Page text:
DUSA, FISH, STAS AND VI To 3 August.

London.

DUSA, FISH, STAS AND VI
by Pam Gems.

Finborough Theatre above The Finborough Wine Café 118 Finborough Road SW10 9ED To 3 August 2013.
Mon-Sat 7.30pm Mat Sat, Sun 3pm.
Runs 2hr 5min One interval.

TICKETS: 0844 847 1652 (24hr no booking fee).
www.finboroughtheatre.co.uk
Review: Timothy Ramsden 15 June.

Where women were a generation ago.
When Pam Gems’ play appeared at Hampstead Theatre (after an Edinburgh production) in 1976 it contributed to the decade’s feminist debate. It’s a shock, seeing Helen Eastman’s Finborough production, to realise equal pay and maternity leave were battles of the day.

Fish – the oldest, in her mid-thirties – is the political activist (her name deriving from the feminist slogan about a woman needing a man as a fish does a bicycle) who leases the London flat where the disparate quarter live informally (like the early eighties characters in the Finborough’s previous show, Hard Feelings). Yet, for all her activism, she’s emotionally dependent on an unreliable man.

Not that she’d say so, unlike Dusa, panicking when her husband disappears abroad with their children. Both these lives are in suspension, awaiting the ring of a telephone.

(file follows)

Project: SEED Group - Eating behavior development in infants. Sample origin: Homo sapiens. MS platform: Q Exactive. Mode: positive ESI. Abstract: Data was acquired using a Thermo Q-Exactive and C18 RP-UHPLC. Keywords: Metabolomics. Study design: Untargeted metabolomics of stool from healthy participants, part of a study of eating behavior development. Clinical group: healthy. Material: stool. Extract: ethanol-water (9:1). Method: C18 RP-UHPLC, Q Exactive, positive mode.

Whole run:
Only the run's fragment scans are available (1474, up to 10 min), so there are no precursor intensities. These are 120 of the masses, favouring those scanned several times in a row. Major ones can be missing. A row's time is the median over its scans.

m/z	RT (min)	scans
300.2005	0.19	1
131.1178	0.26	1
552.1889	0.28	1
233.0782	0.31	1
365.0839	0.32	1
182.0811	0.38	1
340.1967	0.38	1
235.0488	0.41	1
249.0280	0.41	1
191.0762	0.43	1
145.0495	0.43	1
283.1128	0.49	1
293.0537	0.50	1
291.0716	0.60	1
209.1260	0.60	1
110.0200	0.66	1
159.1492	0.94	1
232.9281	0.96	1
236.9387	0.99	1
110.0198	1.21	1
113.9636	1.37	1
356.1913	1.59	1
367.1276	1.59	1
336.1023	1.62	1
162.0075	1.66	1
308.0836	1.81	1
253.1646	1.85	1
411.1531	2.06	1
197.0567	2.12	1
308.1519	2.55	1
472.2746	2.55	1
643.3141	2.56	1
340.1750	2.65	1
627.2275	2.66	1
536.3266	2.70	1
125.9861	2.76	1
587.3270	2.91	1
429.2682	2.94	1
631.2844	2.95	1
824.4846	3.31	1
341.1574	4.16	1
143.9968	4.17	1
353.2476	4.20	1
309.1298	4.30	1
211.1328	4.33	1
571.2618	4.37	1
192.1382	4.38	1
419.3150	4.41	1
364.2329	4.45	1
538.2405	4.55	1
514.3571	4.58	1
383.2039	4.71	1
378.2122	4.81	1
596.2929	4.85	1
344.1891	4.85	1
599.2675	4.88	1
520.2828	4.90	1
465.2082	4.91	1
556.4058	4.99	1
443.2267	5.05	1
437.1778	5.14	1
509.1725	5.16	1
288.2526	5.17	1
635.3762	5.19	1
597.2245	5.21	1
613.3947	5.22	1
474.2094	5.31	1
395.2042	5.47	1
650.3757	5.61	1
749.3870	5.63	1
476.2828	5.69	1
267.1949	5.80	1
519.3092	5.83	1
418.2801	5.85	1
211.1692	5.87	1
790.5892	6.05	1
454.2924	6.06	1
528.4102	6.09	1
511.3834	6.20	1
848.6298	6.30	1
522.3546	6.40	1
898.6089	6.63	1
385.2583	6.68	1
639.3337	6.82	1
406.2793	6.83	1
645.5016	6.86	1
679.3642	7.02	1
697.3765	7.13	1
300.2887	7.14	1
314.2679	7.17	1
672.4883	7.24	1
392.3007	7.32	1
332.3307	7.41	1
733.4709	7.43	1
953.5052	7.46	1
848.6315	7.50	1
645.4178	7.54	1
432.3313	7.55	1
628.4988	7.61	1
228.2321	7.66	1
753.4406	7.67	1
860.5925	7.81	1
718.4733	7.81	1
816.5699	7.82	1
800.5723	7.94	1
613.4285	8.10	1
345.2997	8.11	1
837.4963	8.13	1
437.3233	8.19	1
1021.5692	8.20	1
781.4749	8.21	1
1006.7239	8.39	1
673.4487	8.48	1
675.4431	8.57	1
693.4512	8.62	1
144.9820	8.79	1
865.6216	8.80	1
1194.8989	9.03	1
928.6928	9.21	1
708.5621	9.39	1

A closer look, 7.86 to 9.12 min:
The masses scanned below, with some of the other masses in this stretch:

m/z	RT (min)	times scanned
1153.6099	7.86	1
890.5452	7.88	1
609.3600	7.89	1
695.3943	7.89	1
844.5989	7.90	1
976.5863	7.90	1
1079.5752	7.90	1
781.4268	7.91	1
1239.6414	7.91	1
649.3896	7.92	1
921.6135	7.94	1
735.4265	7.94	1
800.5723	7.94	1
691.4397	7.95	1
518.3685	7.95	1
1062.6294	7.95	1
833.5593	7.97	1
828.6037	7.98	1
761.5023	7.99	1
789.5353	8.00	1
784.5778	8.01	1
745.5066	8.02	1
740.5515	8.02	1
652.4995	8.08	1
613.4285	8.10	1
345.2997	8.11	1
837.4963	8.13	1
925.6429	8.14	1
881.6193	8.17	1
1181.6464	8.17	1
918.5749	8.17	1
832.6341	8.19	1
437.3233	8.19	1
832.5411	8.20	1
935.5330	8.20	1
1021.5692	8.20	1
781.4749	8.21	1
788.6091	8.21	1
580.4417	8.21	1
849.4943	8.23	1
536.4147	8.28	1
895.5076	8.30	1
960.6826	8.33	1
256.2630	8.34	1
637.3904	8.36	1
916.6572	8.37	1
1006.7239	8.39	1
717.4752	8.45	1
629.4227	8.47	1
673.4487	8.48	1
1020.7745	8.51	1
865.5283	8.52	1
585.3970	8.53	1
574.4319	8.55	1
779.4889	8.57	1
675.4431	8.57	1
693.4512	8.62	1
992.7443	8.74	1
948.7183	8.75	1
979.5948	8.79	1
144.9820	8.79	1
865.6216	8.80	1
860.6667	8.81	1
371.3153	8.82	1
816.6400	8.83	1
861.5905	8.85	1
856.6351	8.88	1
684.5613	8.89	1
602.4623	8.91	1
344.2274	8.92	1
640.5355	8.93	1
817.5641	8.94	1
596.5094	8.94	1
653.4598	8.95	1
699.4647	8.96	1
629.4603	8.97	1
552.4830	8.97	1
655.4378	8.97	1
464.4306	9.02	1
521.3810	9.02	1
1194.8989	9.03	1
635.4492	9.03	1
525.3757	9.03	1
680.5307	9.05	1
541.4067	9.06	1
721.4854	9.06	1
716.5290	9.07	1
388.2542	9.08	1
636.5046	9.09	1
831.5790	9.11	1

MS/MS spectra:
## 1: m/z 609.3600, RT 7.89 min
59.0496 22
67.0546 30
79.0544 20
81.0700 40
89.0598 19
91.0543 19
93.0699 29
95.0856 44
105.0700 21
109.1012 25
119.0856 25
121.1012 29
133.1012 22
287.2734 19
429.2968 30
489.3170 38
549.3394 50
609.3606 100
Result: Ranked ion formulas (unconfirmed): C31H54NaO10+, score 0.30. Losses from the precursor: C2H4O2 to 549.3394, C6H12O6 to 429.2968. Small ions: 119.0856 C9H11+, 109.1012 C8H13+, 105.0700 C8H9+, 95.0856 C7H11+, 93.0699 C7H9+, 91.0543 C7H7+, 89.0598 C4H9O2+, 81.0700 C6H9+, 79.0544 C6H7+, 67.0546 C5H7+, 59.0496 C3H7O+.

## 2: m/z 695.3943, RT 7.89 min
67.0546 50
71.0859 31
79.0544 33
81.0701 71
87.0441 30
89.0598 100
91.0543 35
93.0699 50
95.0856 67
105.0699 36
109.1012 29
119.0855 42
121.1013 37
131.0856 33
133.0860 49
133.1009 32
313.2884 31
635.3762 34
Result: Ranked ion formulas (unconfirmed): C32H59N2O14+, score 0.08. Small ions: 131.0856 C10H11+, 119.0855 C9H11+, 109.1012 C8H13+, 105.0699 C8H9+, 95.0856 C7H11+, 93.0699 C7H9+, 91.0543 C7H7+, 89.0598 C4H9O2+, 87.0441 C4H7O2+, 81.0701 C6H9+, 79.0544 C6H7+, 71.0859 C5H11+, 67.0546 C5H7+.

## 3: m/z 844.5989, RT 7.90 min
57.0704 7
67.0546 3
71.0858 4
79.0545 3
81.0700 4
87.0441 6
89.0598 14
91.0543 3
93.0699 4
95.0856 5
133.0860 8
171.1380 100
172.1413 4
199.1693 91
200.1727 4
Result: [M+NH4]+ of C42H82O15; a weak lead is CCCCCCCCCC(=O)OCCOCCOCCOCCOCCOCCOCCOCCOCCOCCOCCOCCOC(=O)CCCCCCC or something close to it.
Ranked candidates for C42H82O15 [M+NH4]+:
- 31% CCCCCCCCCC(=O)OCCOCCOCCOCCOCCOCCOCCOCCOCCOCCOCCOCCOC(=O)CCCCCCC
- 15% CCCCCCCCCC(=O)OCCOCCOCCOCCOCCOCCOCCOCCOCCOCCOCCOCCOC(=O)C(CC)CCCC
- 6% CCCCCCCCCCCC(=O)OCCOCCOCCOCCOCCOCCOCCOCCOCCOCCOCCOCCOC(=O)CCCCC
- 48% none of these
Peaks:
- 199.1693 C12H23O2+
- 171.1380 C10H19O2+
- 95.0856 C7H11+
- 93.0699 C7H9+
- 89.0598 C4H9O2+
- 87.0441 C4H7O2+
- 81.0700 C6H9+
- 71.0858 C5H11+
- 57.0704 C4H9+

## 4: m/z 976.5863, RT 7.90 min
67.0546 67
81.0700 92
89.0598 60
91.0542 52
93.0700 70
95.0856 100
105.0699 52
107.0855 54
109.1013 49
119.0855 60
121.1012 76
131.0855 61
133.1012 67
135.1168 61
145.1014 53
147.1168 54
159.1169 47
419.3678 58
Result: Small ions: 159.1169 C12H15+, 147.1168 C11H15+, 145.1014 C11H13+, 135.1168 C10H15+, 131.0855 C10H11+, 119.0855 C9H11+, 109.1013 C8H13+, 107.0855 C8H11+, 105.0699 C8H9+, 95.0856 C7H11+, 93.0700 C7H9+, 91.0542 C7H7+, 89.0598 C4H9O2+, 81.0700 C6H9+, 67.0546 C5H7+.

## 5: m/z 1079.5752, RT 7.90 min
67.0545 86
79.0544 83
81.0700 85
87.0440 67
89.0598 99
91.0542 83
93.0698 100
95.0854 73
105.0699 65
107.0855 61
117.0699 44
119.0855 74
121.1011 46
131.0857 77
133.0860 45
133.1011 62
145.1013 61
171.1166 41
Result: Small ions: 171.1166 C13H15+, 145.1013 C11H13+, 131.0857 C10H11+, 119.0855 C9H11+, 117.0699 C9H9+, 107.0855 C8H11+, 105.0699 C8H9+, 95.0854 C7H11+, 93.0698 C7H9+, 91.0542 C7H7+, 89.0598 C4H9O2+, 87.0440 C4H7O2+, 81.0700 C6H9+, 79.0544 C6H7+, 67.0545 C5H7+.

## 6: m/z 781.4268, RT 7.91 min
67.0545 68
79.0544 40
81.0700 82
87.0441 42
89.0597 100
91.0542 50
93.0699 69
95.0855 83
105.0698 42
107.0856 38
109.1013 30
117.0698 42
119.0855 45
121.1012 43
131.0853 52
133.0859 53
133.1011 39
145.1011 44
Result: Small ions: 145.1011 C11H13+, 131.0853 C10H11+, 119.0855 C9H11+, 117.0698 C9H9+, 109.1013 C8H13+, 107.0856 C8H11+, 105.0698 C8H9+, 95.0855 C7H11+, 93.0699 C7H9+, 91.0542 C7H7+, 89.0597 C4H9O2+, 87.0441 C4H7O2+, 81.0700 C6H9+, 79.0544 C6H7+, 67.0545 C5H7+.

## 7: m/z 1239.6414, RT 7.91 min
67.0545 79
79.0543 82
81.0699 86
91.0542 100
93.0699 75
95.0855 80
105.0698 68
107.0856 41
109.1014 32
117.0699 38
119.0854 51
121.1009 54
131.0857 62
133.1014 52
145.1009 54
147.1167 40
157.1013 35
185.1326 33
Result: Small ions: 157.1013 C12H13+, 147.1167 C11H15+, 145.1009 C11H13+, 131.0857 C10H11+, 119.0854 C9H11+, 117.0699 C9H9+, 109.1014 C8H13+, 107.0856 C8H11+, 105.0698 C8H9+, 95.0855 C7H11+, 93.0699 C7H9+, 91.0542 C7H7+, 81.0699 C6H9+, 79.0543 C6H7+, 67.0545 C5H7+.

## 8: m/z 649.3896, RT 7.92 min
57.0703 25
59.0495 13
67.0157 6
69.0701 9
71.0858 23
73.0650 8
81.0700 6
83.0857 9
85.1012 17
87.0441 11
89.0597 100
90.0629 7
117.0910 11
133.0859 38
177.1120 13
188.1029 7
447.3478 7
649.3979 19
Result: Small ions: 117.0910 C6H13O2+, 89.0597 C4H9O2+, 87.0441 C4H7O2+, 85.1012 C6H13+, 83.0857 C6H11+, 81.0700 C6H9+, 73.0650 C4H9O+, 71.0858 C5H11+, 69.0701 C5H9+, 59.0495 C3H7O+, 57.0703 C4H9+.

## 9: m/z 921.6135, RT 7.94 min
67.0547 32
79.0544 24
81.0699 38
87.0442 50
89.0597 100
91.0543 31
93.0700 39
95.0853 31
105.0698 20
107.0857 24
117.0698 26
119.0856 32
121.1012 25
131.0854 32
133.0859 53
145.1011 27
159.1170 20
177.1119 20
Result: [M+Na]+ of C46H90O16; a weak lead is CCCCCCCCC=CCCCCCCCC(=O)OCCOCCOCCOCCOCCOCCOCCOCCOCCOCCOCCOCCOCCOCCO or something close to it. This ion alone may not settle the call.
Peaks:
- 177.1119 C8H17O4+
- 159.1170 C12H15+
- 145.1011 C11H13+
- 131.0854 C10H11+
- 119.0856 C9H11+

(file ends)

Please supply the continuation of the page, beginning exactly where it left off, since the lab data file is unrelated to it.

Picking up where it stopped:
Gems, fifty when the play premiered, brought the reflection of experience to her young characters; her play’s the tougher for it. Anorexic Vi could move ahead, while newcomer Stas floats through the play unworried, having taken control of a life split between daytime physiotherapy and night-time escorting – a contrast starkly presented in her brisk disrobing of white lab-coat for expensive black lingerie.

Moving briskly in and out, she throws her night-time earnings carelessly in a shoe-box, then buys her ’plane-ticket to study Marine Biology in Hawaii. Neither men nor Britain will hold her back.

Olivia Poulet might give more to Fish’s demo speech, but catches the emotional shading of her relationship with men, from apparently casual to depressive, while among the younger three, only Sophie Scott face an uphill battle between youthful manner and Dusa’s emotional torment (she’s the most sexually and socially conventional of the characters).

It’s fascinating to see a once-frontline report in the context of a new generation. Katie Bellman’s décor screams 1970s at us in its loud yet dowdy colours. But the real mark of the period is the telephone. Not just its bright-colours, but the different dynamic when news that would now come to separate mobiles rings out to all, with messages taken or receivers handed-over; technology has brought its own revolution.

Vi: Helena Johnson.
Dusa: Sophie Scott.
Stas: Emily Dobbs.
Fish: Olivia Poulet.

Director: Helen Eastman
Designer: Katie Bellman.
Lighting: Jess Glaisher.
Sound: Matt Downing.
Assistant director: Amy Mulholland.

2013-07-22 09:11:00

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